“Spider-Man: Turn Off the Dark” choreographer Daniel Ezralow premieres his 20th Century Russia-themed opening ceremony performance at the Sochi Winter Olympics on Friday
After a year of planning and rehearsals, Olympics opening ceremony choreographer Daniel Ezralow's masterpiece finally premieres on Friday. With nearly 800 performers, hundreds of years of Russian history to represent, and a country under intense international scrutiny for its security situation and human rights policies, there's a lot on the line.
Ezralow, who choreographed the 2007 Beatles-themed drama “Across the Universe” and “Spider-Man: Turn Off the Dark” on Broadway, said he was approached by opening ceremony director Andrei Boltenko to design the section of the ceremony that, like in other Olympics, focuses on the history and culture of the host country.
“I'm presenting 20th Century Russia, which is, coming from L.A., quite a feat,” Ezralow said in a phone interview with TheWrap from Sochi.
Considering that Ezralow is an American telling Russia's story and that the 20th Century was, to put it mildly, a complicated chapter of Russian history, Ezralow had a particularly tough challenge to tackle.
“Like any country, we can identify the dark aspects of different centuries, and also see the positive,” Ezralow said.
“What I did start to see here is that Russian culture and the Soviet life in Russia, to us as Americans, was very much the communist rule, closed down and everything,” he said. “But in a strange way, a lot of Russians lived very wonderfully. Obviously there were a lot of problems, a lot of issues – there are certain things I don't talk about [in the piece] because they really don't apply to the opening ceremonies.”
Instead, Ezralow said his section of the opening ceremony was inspired by great works of avant garde art that came out of Russia at the turn of the century, soundtracked by Russian folk songs that had audiences at Tuesday's dress rehearsal singing along with glee.
“I think that it's very important not just for these Olympics but for all Olympics, all performances of this nature, that when we're doing sort of a mass kind of large scale unified world event — I choose very personally to focus on the positive, do something that is uplifting.”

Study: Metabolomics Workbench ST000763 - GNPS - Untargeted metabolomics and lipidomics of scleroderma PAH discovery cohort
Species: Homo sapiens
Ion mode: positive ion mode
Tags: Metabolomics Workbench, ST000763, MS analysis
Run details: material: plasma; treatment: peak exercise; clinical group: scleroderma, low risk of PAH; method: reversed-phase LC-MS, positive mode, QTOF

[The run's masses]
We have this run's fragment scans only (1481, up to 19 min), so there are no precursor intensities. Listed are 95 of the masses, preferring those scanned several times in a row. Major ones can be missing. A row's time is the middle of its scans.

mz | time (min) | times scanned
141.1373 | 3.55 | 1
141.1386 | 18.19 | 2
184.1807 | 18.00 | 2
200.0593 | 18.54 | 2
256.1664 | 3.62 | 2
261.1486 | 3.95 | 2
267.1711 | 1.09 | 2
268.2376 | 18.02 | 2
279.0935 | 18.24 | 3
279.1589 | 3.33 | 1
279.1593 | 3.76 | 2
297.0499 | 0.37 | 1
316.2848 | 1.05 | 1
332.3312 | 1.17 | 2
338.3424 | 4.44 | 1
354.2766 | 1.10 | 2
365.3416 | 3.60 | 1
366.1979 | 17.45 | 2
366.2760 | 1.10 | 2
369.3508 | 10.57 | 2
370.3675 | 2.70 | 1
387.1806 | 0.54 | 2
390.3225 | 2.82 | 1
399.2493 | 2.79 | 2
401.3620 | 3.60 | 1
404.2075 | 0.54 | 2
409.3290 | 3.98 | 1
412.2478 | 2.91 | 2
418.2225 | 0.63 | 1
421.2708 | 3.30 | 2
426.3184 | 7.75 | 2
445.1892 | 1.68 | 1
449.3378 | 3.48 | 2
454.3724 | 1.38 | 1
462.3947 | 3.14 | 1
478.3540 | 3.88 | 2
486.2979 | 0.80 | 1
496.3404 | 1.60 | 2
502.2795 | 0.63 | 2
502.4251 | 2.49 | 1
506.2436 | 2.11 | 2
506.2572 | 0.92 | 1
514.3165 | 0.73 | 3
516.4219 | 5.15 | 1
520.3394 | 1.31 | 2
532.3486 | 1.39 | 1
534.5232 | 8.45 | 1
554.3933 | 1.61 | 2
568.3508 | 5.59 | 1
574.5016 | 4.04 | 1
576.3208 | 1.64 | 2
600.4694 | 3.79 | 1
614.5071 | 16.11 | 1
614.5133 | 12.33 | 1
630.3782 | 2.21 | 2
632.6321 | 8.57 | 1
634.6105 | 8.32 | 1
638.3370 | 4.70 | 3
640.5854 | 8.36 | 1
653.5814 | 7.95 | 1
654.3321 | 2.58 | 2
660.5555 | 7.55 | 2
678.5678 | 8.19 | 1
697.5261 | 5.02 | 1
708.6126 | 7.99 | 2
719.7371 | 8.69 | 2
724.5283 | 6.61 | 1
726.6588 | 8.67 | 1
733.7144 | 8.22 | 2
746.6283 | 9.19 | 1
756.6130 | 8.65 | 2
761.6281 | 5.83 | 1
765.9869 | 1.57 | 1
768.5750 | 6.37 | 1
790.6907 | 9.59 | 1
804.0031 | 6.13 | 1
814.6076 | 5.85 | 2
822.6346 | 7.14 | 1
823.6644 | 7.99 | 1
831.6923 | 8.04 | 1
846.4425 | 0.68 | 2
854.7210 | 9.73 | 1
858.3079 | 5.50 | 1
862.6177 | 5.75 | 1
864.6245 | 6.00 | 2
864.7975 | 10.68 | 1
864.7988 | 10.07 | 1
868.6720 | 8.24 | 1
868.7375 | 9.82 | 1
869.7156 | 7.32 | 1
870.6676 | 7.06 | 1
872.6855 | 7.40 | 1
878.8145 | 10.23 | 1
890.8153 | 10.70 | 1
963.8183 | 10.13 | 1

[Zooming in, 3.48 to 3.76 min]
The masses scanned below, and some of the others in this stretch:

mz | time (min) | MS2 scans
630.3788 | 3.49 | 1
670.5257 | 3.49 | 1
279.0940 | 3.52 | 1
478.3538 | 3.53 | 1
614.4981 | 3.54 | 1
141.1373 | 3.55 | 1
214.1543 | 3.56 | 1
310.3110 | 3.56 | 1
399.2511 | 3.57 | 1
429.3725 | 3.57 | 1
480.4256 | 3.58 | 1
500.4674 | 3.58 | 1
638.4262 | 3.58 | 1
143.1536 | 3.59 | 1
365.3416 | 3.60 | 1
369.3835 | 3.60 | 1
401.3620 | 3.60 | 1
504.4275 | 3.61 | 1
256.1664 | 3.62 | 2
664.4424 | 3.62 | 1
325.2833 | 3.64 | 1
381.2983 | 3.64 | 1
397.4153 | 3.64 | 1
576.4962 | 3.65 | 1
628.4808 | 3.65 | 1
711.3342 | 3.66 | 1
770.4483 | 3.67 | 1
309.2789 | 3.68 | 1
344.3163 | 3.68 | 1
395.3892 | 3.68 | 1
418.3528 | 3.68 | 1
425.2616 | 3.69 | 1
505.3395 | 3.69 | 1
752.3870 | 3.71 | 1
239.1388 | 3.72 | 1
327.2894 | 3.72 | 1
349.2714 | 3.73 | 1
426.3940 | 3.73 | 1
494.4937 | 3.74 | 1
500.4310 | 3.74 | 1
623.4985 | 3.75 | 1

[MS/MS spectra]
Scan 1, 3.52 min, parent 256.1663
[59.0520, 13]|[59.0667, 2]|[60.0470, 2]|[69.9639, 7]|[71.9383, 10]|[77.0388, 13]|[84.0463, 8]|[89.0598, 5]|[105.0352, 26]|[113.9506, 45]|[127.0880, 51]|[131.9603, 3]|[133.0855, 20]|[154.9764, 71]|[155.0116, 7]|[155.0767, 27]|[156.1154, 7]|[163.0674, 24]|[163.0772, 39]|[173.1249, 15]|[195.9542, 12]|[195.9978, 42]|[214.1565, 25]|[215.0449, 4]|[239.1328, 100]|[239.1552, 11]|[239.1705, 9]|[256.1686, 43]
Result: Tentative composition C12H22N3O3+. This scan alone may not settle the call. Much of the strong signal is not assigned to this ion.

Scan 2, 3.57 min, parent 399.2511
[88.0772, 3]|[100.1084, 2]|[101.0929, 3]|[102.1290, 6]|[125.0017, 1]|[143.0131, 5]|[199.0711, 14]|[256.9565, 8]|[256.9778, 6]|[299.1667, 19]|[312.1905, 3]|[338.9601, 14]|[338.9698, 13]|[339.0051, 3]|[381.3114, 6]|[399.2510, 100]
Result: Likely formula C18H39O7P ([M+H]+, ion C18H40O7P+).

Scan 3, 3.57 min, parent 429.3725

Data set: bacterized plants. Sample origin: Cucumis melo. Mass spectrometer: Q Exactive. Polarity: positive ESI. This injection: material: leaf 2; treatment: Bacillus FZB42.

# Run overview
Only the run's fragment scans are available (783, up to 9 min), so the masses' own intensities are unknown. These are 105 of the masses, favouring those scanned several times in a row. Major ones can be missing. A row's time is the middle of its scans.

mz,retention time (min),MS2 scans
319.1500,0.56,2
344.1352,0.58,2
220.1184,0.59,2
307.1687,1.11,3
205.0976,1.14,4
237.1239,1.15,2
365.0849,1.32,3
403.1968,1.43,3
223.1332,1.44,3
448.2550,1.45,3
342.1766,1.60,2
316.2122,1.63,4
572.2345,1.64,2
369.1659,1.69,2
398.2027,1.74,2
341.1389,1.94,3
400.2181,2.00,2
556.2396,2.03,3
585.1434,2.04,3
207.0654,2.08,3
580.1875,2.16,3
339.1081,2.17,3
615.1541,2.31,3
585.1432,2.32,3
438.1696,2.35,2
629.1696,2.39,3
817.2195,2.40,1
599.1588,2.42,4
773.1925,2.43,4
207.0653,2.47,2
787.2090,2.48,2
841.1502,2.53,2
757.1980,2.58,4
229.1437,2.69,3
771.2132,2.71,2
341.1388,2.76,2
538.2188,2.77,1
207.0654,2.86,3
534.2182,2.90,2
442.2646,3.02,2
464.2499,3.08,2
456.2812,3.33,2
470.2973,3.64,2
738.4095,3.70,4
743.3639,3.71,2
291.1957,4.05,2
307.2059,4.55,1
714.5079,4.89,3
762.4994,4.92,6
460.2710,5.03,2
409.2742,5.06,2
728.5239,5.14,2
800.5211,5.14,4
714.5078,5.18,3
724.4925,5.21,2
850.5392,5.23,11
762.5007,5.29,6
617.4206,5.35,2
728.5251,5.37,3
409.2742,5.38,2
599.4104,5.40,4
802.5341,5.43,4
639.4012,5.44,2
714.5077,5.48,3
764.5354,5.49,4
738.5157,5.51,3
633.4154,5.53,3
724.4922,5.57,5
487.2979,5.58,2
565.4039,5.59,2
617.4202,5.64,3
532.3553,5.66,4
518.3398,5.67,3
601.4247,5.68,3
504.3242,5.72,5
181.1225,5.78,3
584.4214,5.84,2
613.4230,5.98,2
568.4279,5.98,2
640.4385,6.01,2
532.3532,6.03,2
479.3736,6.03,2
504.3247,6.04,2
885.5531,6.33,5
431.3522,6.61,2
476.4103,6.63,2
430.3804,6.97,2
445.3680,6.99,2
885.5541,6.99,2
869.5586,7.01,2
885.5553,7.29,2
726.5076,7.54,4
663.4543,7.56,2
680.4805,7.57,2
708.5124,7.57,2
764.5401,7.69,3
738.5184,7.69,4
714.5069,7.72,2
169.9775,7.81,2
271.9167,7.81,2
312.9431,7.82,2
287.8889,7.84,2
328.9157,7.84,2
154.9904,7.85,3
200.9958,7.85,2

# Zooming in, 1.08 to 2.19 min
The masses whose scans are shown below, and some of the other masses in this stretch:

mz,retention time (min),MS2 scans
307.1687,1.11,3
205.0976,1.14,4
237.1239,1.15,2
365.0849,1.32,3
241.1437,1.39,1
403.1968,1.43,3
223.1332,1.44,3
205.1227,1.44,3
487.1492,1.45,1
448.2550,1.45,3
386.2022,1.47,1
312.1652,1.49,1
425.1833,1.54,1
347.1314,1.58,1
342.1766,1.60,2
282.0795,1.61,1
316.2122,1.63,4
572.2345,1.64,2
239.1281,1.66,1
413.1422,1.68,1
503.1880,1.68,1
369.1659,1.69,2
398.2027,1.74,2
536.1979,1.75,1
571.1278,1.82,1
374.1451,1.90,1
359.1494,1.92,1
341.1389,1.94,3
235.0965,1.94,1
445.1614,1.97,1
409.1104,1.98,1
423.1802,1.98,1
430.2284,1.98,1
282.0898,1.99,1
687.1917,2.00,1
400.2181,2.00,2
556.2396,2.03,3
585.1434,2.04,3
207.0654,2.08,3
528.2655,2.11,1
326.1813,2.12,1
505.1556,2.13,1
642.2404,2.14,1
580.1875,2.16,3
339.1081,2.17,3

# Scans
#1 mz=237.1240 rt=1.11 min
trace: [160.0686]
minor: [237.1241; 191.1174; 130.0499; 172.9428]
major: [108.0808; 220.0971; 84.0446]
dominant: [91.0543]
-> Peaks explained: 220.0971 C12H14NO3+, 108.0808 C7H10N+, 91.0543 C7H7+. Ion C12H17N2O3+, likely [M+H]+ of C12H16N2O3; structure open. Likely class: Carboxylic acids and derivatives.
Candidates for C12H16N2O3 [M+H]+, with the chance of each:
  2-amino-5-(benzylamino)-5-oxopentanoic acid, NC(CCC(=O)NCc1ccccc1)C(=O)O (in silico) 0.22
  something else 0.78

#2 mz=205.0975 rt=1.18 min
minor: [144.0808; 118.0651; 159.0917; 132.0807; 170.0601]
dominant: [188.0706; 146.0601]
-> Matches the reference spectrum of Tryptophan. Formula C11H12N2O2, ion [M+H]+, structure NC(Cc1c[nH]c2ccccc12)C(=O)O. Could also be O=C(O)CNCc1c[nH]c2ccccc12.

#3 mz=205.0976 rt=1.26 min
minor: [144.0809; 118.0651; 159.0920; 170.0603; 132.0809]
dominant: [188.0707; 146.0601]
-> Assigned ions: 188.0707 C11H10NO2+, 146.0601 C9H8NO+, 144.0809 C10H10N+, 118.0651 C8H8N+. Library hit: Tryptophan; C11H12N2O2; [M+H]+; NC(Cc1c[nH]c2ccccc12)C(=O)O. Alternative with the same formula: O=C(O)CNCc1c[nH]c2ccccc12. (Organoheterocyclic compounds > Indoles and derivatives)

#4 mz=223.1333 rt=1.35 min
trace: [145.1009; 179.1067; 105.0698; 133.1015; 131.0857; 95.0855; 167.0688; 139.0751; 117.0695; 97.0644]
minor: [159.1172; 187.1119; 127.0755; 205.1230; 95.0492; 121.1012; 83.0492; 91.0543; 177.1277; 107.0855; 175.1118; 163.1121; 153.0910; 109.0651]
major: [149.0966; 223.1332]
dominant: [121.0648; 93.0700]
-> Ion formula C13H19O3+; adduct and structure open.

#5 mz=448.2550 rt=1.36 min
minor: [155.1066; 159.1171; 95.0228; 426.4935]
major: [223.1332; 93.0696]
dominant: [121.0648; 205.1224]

Positive messages of unity may abound in Ezralow's opening ceremony performance, but the Sochi Winter Games still face the very real threat of mass violence and terrorism from Russian separatists and Islamic extremists.
Matthew Olsen, director of the U.S. National Counterterrorism Center, said in a report to Congress ahead of the games on Tuesday that the Sochi Olympics face “a number of specific threats,” largely from the Caucasus Emirate, which has publicly threatened to attack the Games.
But Ezralow said the threats have not posed too great a concern to him or his performers, nor has the overwhelming security presence impeded their ability to move about the compound and rehearse.
“What I've found is a very secure place – I think that's true of hopefully about any Olympics that have happened since Munich,” Ezralow said, referring to the 1972 massacre of 11 Israeli Olympic athletes by a Palestinian terrorist organization.
“There's security on a level which is pretty unprecedented,” he added. “They're good about it; they're doing a great job. I feel very positive that there won't be an incident and I'm happy about that.”
Although Ezralow wouldn't say anything specifically about Russia's anti-gay law, he said he personally believes in “tolerance for all human beings.”
As far as being an American telling the Russian national story, Ezralow suggested that having an outsider's perspective might be a boon to the ceremony.
“It's strange. You would think that you'd need a Russian to do this, but in fact, maybe it's the exact opposite,” Ezralow said.
“It's not like I am a proud American coming there to make a statement, and it's not like I'm an adopted Russian,” he added. “I am just me, a person who tries to … be a chameleon in a sense, and I try to adapt and understand where I am.”
It doesn't hurt that Ezralow has Russian roots. His grandfather fled Russia during the 1905 revolution and settled in Canada; the choreographer is first-generation American.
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At the end of the day, Ezralow said, the opening ceremony is not commercial, nor propagandistic, and his primary aim as an artist is to represent Russia to the global community through song and dance.
“I don't have a passport when I'm creating,” he said. “The passport is universal.”
That is the Olympic spirit, after all.